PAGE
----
In laying out his plans to revitalize Discovery Communications Inc., new President/CEO David Zaslav last week asserted a vision that rolled right over his predecessors’ priorities—and in some respects, rolled the company back to a prior management structure.
Behind the public bloodletting outlined in Zaslav’s multipage decree, “Positioning Discovery for Growth”—including the departure of Discovery Networks U.S. President Billy Campbell—is a plan for strengthening core brands, reducing inefficiencies and defining a digital strategy across the $12 billion media conglomerate.
“Philosophically, what we’re looking to do to grow is invest more money in our programming, in our brands and marketing, in new media and in businesses that are core to our brands,” Zazlav says. “If we do those four things, we’re going to grow. That’s on the right side of the page.”
On the left, he says, are unnecessary costs, something he plans to give “a good hard look.” To that end, Zaslav has already eliminated Campbell’s position. General managers of five new brand groups, each assisted by a new chief operating officer, will oversee U.S. production and marketing—much as they did prior to Campbell’s tenure.
Zaslav also hopes to build on the ratings growth at key networks Discovery Channel and TLC—respectively, 22% and 18% year-to-year in January—by reinforcing their proven brand identities.
Continuing under President/General Manager Jane Root, Discovery Channel will return to core programming genres currently covered by the smaller networks, such as science, health and wildlife. TLC, meanwhile, will continue targeting women—though without General Manager David Abraham, who is leaving for another job in Britain. All of which should be good news to advertisers, who have been pleased at the networks’ resurgence.
“It really did feel like Discovery and TLC were experiencing a resurgence and the programming was much more on-brand,” says Zenith Media Senior VP/Account Manager Kris Magel.
To keep the smaller cable channels, like the Military Channel, from getting “lost in the clutter,” says Zaslav, he will group them in a new “emerging-networks” cluster to foster their growth into larger businesses in the next few years.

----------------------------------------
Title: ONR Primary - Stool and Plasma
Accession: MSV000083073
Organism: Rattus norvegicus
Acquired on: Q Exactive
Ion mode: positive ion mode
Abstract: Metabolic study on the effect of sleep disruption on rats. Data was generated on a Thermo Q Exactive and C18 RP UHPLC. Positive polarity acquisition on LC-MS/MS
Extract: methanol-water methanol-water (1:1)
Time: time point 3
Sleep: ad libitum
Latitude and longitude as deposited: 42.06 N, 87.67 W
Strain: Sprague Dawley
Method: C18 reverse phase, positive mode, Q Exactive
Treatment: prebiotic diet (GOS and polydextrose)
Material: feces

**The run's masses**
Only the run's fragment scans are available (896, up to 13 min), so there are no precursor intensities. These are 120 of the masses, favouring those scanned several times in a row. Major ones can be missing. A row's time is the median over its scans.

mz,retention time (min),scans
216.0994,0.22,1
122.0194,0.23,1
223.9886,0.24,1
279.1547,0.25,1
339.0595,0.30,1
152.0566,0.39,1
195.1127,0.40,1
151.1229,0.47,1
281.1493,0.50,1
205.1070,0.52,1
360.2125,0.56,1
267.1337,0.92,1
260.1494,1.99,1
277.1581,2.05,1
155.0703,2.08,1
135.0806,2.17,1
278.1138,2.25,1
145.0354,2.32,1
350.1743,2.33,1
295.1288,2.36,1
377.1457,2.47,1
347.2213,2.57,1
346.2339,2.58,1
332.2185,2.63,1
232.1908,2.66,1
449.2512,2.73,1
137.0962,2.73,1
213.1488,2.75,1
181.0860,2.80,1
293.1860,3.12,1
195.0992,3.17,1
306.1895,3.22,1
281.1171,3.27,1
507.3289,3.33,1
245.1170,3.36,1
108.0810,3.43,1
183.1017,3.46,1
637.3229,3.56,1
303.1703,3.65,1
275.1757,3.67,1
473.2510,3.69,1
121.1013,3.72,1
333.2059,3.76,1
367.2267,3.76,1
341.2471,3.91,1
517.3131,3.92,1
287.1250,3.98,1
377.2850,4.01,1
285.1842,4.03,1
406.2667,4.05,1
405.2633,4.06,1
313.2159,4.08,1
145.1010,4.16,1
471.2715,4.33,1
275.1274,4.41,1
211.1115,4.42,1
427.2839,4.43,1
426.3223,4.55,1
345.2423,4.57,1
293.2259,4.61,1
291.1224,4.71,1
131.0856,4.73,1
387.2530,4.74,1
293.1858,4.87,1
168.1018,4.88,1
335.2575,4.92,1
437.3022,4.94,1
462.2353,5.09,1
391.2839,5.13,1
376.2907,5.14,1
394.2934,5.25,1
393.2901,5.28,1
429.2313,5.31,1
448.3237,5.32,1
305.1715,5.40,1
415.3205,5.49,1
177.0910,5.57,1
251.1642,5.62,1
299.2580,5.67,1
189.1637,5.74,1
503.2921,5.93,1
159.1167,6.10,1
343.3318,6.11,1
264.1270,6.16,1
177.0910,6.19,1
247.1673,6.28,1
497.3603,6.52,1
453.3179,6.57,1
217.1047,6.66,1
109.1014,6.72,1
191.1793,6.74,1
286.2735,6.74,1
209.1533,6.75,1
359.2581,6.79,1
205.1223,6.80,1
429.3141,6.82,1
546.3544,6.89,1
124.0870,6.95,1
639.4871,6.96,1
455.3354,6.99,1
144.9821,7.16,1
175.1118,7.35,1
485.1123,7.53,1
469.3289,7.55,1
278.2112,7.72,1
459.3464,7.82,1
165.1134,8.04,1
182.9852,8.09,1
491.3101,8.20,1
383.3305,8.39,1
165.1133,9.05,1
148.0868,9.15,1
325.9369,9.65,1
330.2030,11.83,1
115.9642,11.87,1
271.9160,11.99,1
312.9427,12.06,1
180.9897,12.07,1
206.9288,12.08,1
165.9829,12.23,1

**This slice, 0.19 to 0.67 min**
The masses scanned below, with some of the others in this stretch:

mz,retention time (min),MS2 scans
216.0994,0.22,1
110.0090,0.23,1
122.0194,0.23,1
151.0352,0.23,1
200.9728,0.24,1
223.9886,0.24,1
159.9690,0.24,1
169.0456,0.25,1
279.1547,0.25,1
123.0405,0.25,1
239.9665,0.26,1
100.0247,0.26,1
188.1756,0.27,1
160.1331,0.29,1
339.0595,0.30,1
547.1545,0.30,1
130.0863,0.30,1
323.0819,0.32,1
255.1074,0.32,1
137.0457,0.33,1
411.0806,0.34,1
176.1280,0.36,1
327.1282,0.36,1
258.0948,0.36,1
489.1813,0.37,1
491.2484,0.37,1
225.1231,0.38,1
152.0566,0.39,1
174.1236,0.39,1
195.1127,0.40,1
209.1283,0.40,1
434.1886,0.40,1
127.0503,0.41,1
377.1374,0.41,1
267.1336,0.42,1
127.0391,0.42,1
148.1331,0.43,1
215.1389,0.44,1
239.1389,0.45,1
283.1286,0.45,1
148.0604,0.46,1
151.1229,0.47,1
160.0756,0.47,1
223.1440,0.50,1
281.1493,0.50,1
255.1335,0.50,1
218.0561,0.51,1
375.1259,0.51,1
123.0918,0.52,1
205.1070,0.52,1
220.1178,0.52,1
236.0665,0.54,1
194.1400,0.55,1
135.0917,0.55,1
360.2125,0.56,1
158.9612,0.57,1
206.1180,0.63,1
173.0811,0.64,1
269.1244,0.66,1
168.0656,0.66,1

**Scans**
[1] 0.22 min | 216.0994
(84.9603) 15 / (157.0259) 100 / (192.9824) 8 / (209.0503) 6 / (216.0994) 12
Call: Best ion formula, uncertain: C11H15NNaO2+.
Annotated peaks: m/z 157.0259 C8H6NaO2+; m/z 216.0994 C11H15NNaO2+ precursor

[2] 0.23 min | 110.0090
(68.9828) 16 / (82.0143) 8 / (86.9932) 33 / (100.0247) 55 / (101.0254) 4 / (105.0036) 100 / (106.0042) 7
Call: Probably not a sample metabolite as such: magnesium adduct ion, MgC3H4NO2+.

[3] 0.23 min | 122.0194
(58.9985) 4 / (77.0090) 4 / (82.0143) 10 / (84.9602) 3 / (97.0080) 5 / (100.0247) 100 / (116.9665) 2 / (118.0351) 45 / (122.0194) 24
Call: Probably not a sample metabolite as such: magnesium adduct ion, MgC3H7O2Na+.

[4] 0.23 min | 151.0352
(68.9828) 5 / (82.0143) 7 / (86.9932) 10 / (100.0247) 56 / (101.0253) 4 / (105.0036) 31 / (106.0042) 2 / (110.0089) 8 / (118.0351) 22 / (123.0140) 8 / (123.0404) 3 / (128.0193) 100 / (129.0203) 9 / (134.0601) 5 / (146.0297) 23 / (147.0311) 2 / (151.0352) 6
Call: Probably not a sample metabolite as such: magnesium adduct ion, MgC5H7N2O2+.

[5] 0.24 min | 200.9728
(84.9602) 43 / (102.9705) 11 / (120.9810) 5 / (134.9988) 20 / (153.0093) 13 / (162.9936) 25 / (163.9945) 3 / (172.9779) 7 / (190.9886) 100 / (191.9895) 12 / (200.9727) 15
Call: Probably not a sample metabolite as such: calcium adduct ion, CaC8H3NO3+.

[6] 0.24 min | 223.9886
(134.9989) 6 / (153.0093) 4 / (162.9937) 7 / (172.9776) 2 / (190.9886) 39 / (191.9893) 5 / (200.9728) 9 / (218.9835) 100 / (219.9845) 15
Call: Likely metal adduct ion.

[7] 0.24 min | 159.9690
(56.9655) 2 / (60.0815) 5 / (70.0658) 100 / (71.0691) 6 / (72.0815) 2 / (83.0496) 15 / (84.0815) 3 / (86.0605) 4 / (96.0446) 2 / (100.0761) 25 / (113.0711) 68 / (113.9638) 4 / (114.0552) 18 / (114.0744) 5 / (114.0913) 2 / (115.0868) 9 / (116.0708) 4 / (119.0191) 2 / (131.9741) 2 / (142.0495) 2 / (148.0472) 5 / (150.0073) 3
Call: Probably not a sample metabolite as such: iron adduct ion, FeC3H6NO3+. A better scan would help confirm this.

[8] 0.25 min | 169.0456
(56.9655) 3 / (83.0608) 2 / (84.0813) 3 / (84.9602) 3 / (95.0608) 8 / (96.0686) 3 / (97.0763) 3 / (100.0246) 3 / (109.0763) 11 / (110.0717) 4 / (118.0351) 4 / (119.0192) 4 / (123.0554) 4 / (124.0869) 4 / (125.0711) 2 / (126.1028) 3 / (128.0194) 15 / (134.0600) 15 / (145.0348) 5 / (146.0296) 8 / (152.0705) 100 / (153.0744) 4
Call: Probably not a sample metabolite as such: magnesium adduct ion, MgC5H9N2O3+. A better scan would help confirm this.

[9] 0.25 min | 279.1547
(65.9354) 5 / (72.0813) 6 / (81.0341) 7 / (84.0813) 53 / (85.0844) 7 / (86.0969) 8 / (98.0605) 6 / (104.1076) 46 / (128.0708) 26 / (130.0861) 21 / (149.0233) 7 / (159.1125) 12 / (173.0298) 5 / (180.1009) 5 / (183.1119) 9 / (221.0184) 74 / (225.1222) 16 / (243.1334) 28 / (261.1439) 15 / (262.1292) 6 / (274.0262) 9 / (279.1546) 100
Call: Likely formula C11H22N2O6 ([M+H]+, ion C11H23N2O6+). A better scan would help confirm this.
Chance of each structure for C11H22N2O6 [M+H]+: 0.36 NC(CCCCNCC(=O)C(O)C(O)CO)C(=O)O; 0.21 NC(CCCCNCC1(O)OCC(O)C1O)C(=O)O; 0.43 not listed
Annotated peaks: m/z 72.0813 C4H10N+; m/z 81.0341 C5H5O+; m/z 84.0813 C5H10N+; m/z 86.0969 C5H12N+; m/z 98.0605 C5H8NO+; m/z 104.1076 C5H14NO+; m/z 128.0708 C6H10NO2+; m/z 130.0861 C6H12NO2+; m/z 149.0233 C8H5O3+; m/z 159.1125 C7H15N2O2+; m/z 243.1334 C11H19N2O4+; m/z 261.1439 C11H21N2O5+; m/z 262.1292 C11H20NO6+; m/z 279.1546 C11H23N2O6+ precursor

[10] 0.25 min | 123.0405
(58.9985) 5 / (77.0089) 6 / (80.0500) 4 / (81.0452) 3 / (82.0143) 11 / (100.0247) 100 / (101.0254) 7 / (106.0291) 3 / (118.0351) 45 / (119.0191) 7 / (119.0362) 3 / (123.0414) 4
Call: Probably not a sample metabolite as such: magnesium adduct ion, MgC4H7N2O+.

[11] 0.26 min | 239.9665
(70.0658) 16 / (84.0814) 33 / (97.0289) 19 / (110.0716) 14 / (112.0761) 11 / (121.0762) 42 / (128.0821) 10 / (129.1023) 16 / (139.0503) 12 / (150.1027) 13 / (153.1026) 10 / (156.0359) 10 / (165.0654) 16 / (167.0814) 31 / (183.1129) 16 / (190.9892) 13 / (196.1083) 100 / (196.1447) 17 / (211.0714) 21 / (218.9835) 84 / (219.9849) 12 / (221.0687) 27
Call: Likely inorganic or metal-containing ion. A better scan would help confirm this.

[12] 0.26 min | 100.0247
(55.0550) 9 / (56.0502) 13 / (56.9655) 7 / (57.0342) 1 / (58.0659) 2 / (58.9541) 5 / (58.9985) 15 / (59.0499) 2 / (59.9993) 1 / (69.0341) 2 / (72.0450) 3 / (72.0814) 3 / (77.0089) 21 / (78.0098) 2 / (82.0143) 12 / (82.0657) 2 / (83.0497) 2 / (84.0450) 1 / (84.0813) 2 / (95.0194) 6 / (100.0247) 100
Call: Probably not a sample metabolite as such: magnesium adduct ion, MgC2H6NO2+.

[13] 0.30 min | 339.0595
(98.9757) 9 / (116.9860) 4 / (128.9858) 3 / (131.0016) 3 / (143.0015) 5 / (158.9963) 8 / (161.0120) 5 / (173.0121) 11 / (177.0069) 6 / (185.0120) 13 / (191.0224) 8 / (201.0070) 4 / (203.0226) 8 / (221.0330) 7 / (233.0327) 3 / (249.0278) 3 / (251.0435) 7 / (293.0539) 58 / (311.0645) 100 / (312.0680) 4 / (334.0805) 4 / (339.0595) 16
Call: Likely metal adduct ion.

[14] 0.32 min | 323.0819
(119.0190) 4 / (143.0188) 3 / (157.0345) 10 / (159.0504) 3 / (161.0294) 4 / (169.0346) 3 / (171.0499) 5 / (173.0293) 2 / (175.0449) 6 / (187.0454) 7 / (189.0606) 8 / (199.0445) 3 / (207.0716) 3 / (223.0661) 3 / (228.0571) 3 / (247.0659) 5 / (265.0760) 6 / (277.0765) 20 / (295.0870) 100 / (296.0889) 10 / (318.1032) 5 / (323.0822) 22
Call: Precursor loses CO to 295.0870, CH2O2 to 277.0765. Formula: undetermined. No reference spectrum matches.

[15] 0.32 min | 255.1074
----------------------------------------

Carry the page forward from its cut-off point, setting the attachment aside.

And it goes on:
Two likely targets for realigning are education and international programming operations, which should please analysts who complain that Discovery spends too much in these areas.
The company cut 80 people in the education department in December. Now Zaslav is folding the division back into Discovery’s main infrastructure; Education President Steve Sidel will report to affiliate-sales chief Bill Goodwyn, whose duties have been expanded.
But analysts says they are less concerned with restructuring than with achieving long-term growth through cuts. “Some of these money-consuming initiatives could be reversed or eliminated by someone at the CEO level,” says Bryan Goldberg, a cable and entertainment analyst at Bear Stearns.
Education was a pet cause of Zaslav’s predecessor, Judith McHale, and Zaslav has praised the company’s in-school offerings. But he criticized its direct-to-consumer business Cosmeo, a subscription homework helper introduced last year.
“It’s a great idea but a little bit before its time,” he says, “and it’s not clear yet that there’s a big customer demand for it.”
International business is expected to account for about a third of Discovery’s $2.9 billion revenue this year. The company currently houses several autonomous regional operations, from London to Latin America, which program its channels in 170 countries. Some of their duties could be jointly managed with U.S. personnel.
MTV International veteran Greg Ricca has joined as president/CEO, Discovery Networks International. He and Mark Hollinger, a one-time CEO contender who was named president of Global Businesses/Operations, are tasked with running the division more efficiently.
“We have a big home in the U.S. producing content, and we have a big home internationally,” Zaslav says. “Should we make that a two-family home? We have significant cost structures in the U.S. and international, with meaningful overlap.”
By enlisting respected media analyst Tom Wolzien, Zaslav signaled his determination to clarify Discovery’s digital strategy, which has been undefined since McHale loyalist and digital chief Don Baer left the company in November.
In addition to funneling money into new digital ventures, Zaslav intends to push Discovery content to networks outside the company by bringing in former Paramount syndication executive Joel Berman to exploit Discovery’s ownership of its library and current programming.
Having overseen syndication at NBC, where broadcast programs sometimes run on cable, and vice versa, Zaslav is convinced that multiple plays only add value. “I’m very aware of the strong economics we can get from monetizing our library,” he says. “Is there an opportunity to do something with cable networks or—more importantly—with broadcast networks?”